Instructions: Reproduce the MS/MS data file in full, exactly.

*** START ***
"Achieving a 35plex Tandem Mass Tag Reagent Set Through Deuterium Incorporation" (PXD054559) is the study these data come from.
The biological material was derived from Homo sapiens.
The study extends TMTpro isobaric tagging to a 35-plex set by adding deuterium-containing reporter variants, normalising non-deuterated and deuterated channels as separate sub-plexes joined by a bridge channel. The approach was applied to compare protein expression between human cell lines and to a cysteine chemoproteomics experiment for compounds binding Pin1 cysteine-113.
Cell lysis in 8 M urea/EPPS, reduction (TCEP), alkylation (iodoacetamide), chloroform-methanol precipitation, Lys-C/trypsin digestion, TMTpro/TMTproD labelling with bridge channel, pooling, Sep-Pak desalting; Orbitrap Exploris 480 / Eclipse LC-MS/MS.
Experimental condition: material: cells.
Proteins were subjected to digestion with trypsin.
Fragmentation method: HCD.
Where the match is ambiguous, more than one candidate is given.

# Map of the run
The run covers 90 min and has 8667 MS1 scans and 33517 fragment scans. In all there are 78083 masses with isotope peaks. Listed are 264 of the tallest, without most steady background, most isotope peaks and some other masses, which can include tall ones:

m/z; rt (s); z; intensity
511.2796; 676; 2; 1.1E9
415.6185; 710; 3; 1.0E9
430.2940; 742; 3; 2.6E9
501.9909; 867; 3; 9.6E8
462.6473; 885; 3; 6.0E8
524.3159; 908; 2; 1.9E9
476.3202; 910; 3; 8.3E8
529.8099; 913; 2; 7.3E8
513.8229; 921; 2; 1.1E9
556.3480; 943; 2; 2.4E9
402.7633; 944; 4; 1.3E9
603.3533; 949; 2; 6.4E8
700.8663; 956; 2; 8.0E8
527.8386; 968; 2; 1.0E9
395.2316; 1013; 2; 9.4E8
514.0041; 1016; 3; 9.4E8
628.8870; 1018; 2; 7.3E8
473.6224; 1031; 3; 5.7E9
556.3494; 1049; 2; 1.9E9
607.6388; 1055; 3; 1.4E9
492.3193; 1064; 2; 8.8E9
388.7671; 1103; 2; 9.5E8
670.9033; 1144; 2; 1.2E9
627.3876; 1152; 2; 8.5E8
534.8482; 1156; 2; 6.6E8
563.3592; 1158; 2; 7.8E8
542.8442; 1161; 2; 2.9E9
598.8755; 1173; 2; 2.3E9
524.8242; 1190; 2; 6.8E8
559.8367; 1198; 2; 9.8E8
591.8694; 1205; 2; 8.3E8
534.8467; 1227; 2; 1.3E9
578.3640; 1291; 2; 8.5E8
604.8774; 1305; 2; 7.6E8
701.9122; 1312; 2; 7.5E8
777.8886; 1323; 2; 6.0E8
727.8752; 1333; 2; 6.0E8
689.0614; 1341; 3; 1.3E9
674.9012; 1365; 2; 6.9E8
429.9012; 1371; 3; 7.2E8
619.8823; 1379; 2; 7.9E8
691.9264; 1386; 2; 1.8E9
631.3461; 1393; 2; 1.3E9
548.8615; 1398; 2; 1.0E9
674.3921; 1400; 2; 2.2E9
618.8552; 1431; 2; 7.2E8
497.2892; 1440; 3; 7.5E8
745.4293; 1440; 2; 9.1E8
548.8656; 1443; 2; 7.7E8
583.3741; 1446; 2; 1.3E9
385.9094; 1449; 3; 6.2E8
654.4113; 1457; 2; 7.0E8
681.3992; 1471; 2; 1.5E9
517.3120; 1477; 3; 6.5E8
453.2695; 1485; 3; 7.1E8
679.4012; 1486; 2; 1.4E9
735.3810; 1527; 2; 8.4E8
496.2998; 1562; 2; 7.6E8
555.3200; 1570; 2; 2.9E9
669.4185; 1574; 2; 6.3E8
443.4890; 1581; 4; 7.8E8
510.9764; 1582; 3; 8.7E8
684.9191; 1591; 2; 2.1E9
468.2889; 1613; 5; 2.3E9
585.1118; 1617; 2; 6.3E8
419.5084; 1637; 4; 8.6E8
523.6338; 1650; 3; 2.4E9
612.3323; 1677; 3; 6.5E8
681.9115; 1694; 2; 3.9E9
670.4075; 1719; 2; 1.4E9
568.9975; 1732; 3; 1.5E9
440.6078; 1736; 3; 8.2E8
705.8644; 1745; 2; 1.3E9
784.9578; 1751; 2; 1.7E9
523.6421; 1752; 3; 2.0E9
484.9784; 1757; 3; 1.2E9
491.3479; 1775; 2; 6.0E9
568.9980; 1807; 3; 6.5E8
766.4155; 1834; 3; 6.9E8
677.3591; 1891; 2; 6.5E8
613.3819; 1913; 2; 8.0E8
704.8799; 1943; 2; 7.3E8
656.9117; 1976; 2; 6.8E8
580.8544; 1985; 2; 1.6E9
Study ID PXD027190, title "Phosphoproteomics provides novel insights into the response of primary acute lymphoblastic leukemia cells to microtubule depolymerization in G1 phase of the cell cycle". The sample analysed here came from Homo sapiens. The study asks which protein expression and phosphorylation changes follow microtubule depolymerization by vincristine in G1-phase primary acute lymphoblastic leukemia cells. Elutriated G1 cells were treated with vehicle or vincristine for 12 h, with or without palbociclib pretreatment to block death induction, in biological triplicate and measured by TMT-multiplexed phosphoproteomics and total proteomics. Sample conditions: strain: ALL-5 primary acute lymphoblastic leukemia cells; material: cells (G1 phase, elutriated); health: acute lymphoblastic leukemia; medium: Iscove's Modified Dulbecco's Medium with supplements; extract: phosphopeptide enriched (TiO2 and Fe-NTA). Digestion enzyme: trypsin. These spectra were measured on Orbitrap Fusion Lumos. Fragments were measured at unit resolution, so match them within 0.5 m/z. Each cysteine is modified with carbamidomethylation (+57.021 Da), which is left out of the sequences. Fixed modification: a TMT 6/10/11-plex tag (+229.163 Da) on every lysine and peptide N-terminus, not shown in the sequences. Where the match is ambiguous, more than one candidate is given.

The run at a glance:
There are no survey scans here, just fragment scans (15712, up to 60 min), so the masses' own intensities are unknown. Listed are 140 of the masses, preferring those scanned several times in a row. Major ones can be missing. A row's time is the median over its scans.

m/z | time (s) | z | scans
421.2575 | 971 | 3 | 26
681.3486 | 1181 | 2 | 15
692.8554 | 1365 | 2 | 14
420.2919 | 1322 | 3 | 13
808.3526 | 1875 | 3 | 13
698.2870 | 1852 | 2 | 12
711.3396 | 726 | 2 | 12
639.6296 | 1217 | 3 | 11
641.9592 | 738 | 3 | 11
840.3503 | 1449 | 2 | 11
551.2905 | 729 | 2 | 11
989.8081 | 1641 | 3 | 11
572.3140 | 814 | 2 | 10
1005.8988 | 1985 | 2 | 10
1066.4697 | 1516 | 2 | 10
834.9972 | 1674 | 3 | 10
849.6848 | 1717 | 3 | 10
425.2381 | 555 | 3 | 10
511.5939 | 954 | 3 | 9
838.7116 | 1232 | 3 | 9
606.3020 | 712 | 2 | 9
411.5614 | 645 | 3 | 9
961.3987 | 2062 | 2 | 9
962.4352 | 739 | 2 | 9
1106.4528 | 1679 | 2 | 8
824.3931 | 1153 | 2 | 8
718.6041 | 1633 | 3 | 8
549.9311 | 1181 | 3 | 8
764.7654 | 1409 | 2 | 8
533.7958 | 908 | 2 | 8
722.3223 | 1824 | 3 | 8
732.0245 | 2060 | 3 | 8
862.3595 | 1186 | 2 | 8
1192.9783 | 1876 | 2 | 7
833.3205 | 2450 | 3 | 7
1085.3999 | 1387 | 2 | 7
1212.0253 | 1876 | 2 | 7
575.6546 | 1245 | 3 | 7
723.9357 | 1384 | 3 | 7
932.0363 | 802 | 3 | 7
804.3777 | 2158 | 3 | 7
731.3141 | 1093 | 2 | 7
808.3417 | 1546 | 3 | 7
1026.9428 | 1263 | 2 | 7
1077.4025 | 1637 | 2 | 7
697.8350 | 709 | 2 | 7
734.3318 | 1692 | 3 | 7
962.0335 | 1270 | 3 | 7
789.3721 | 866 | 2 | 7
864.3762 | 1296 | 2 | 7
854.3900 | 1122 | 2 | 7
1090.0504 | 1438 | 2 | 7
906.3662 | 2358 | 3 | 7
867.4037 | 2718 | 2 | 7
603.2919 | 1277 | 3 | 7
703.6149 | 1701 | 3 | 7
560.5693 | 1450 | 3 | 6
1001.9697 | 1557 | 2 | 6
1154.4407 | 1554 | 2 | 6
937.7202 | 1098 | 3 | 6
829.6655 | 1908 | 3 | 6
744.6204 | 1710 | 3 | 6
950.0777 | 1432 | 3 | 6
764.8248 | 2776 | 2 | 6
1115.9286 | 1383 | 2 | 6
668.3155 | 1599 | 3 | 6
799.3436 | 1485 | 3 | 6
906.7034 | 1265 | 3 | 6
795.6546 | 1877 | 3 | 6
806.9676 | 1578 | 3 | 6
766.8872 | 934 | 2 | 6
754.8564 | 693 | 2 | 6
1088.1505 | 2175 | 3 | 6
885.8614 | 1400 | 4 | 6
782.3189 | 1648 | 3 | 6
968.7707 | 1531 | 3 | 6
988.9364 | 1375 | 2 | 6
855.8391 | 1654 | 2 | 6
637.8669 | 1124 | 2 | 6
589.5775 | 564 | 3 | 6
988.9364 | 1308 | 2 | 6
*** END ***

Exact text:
"Achieving a 35plex Tandem Mass Tag Reagent Set Through Deuterium Incorporation" (PXD054559) is the study these data come from.
The biological material was derived from Homo sapiens.
The study extends TMTpro isobaric tagging to a 35-plex set by adding deuterium-containing reporter variants, normalising non-deuterated and deuterated channels as separate sub-plexes joined by a bridge channel. The approach was applied to compare protein expression between human cell lines and to a cysteine chemoproteomics experiment for compounds binding Pin1 cysteine-113.
Cell lysis in 8 M urea/EPPS, reduction (TCEP), alkylation (iodoacetamide), chloroform-methanol precipitation, Lys-C/trypsin digestion, TMTpro/TMTproD labelling with bridge channel, pooling, Sep-Pak desalting; Orbitrap Exploris 480 / Eclipse LC-MS/MS.
Experimental condition: material: cells.
Proteins were subjected to digestion with trypsin.
Fragmentation method: HCD.
Where the match is ambiguous, more than one candidate is given.

# Map of the run
The run covers 90 min and has 8667 MS1 scans and 33517 fragment scans. In all there are 78083 masses with isotope peaks. Listed are 264 of the tallest, without most steady background, most isotope peaks and some other masses, which can include tall ones:

m/z; rt (s); z; intensity
511.2796; 676; 2; 1.1E9
415.6185; 710; 3; 1.0E9
430.2940; 742; 3; 2.6E9
501.9909; 867; 3; 9.6E8
462.6473; 885; 3; 6.0E8
524.3159; 908; 2; 1.9E9
476.3202; 910; 3; 8.3E8
529.8099; 913; 2; 7.3E8
513.8229; 921; 2; 1.1E9
556.3480; 943; 2; 2.4E9
402.7633; 944; 4; 1.3E9
603.3533; 949; 2; 6.4E8
700.8663; 956; 2; 8.0E8
527.8386; 968; 2; 1.0E9
395.2316; 1013; 2; 9.4E8
514.0041; 1016; 3; 9.4E8
628.8870; 1018; 2; 7.3E8
473.6224; 1031; 3; 5.7E9
556.3494; 1049; 2; 1.9E9
607.6388; 1055; 3; 1.4E9
492.3193; 1064; 2; 8.8E9
388.7671; 1103; 2; 9.5E8
670.9033; 1144; 2; 1.2E9
627.3876; 1152; 2; 8.5E8
534.8482; 1156; 2; 6.6E8
563.3592; 1158; 2; 7.8E8
542.8442; 1161; 2; 2.9E9
598.8755; 1173; 2; 2.3E9
524.8242; 1190; 2; 6.8E8
559.8367; 1198; 2; 9.8E8
591.8694; 1205; 2; 8.3E8
534.8467; 1227; 2; 1.3E9
578.3640; 1291; 2; 8.5E8
604.8774; 1305; 2; 7.6E8
701.9122; 1312; 2; 7.5E8
777.8886; 1323; 2; 6.0E8
727.8752; 1333; 2; 6.0E8
689.0614; 1341; 3; 1.3E9
674.9012; 1365; 2; 6.9E8
429.9012; 1371; 3; 7.2E8
619.8823; 1379; 2; 7.9E8
691.9264; 1386; 2; 1.8E9
631.3461; 1393; 2; 1.3E9
548.8615; 1398; 2; 1.0E9
674.3921; 1400; 2; 2.2E9
618.8552; 1431; 2; 7.2E8
497.2892; 1440; 3; 7.5E8
745.4293; 1440; 2; 9.1E8
548.8656; 1443; 2; 7.7E8
583.3741; 1446; 2; 1.3E9
385.9094; 1449; 3; 6.2E8
654.4113; 1457; 2; 7.0E8
681.3992; 1471; 2; 1.5E9
517.3120; 1477; 3; 6.5E8
453.2695; 1485; 3; 7.1E8
679.4012; 1486; 2; 1.4E9
735.3810; 1527; 2; 8.4E8
496.2998; 1562; 2; 7.6E8
555.3200; 1570; 2; 2.9E9
669.4185; 1574; 2; 6.3E8
443.4890; 1581; 4; 7.8E8
510.9764; 1582; 3; 8.7E8
684.9191; 1591; 2; 2.1E9
468.2889; 1613; 5; 2.3E9
585.1118; 1617; 2; 6.3E8
419.5084; 1637; 4; 8.6E8
523.6338; 1650; 3; 2.4E9
612.3323; 1677; 3; 6.5E8
681.9115; 1694; 2; 3.9E9
670.4075; 1719; 2; 1.4E9
568.9975; 1732; 3; 1.5E9
440.6078; 1736; 3; 8.2E8
705.8644; 1745; 2; 1.3E9
784.9578; 1751; 2; 1.7E9
523.6421; 1752; 3; 2.0E9
484.9784; 1757; 3; 1.2E9
491.3479; 1775; 2; 6.0E9
568.9980; 1807; 3; 6.5E8
766.4155; 1834; 3; 6.9E8
677.3591; 1891; 2; 6.5E8
613.3819; 1913; 2; 8.0E8
704.8799; 1943; 2; 7.3E8
656.9117; 1976; 2; 6.8E8
580.8544; 1985; 2; 1.6E9
Study ID PXD027190, title "Phosphoproteomics provides novel insights into the response of primary acute lymphoblastic leukemia cells to microtubule depolymerization in G1 phase of the cell cycle". The sample analysed here came from Homo sapiens. The study asks which protein expression and phosphorylation changes follow microtubule depolymerization by vincristine in G1-phase primary acute lymphoblastic leukemia cells. Elutriated G1 cells were treated with vehicle or vincristine for 12 h, with or without palbociclib pretreatment to block death induction, in biological triplicate and measured by TMT-multiplexed phosphoproteomics and total proteomics. Sample conditions: strain: ALL-5 primary acute lymphoblastic leukemia cells; material: cells (G1 phase, elutriated); health: acute lymphoblastic leukemia; medium: Iscove's Modified Dulbecco's Medium with supplements; extract: phosphopeptide enriched (TiO2 and Fe-NTA). Digestion enzyme: trypsin. These spectra were measured on Orbitrap Fusion Lumos. Fragments were measured at unit resolution, so match them within 0.5 m/z. Each cysteine is modified with carbamidomethylation (+57.021 Da), which is left out of the sequences. Fixed modification: a TMT 6/10/11-plex tag (+229.163 Da) on every lysine and peptide N-terminus, not shown in the sequences. Where the match is ambiguous, more than one candidate is given.

The run at a glance:
There are no survey scans here, just fragment scans (15712, up to 60 min), so the masses' own intensities are unknown. Listed are 140 of the masses, preferring those scanned several times in a row. Major ones can be missing. A row's time is the median over its scans.

m/z | time (s) | z | scans
421.2575 | 971 | 3 | 26
681.3486 | 1181 | 2 | 15
692.8554 | 1365 | 2 | 14
420.2919 | 1322 | 3 | 13
808.3526 | 1875 | 3 | 13
698.2870 | 1852 | 2 | 12
711.3396 | 726 | 2 | 12
639.6296 | 1217 | 3 | 11
641.9592 | 738 | 3 | 11
840.3503 | 1449 | 2 | 11
551.2905 | 729 | 2 | 11
989.8081 | 1641 | 3 | 11
572.3140 | 814 | 2 | 10
1005.8988 | 1985 | 2 | 10
1066.4697 | 1516 | 2 | 10
834.9972 | 1674 | 3 | 10
849.6848 | 1717 | 3 | 10
425.2381 | 555 | 3 | 10
511.5939 | 954 | 3 | 9
838.7116 | 1232 | 3 | 9
606.3020 | 712 | 2 | 9
411.5614 | 645 | 3 | 9
961.3987 | 2062 | 2 | 9
962.4352 | 739 | 2 | 9
1106.4528 | 1679 | 2 | 8
824.3931 | 1153 | 2 | 8
718.6041 | 1633 | 3 | 8
549.9311 | 1181 | 3 | 8
764.7654 | 1409 | 2 | 8
533.7958 | 908 | 2 | 8
722.3223 | 1824 | 3 | 8
732.0245 | 2060 | 3 | 8
862.3595 | 1186 | 2 | 8
1192.9783 | 1876 | 2 | 7
833.3205 | 2450 | 3 | 7
1085.3999 | 1387 | 2 | 7
1212.0253 | 1876 | 2 | 7
575.6546 | 1245 | 3 | 7
723.9357 | 1384 | 3 | 7
932.0363 | 802 | 3 | 7
804.3777 | 2158 | 3 | 7
731.3141 | 1093 | 2 | 7
808.3417 | 1546 | 3 | 7
1026.9428 | 1263 | 2 | 7
1077.4025 | 1637 | 2 | 7
697.8350 | 709 | 2 | 7
734.3318 | 1692 | 3 | 7
962.0335 | 1270 | 3 | 7
789.3721 | 866 | 2 | 7
864.3762 | 1296 | 2 | 7
854.3900 | 1122 | 2 | 7
1090.0504 | 1438 | 2 | 7
906.3662 | 2358 | 3 | 7
867.4037 | 2718 | 2 | 7
603.2919 | 1277 | 3 | 7
703.6149 | 1701 | 3 | 7
560.5693 | 1450 | 3 | 6
1001.9697 | 1557 | 2 | 6
1154.4407 | 1554 | 2 | 6
937.7202 | 1098 | 3 | 6
829.6655 | 1908 | 3 | 6
744.6204 | 1710 | 3 | 6
950.0777 | 1432 | 3 | 6
764.8248 | 2776 | 2 | 6
1115.9286 | 1383 | 2 | 6
668.3155 | 1599 | 3 | 6
799.3436 | 1485 | 3 | 6
906.7034 | 1265 | 3 | 6
795.6546 | 1877 | 3 | 6
806.9676 | 1578 | 3 | 6
766.8872 | 934 | 2 | 6
754.8564 | 693 | 2 | 6
1088.1505 | 2175 | 3 | 6
885.8614 | 1400 | 4 | 6
782.3189 | 1648 | 3 | 6
968.7707 | 1531 | 3 | 6
988.9364 | 1375 | 2 | 6
855.8391 | 1654 | 2 | 6
637.8669 | 1124 | 2 | 6
589.5775 | 564 | 3 | 6
988.9364 | 1308 | 2 | 6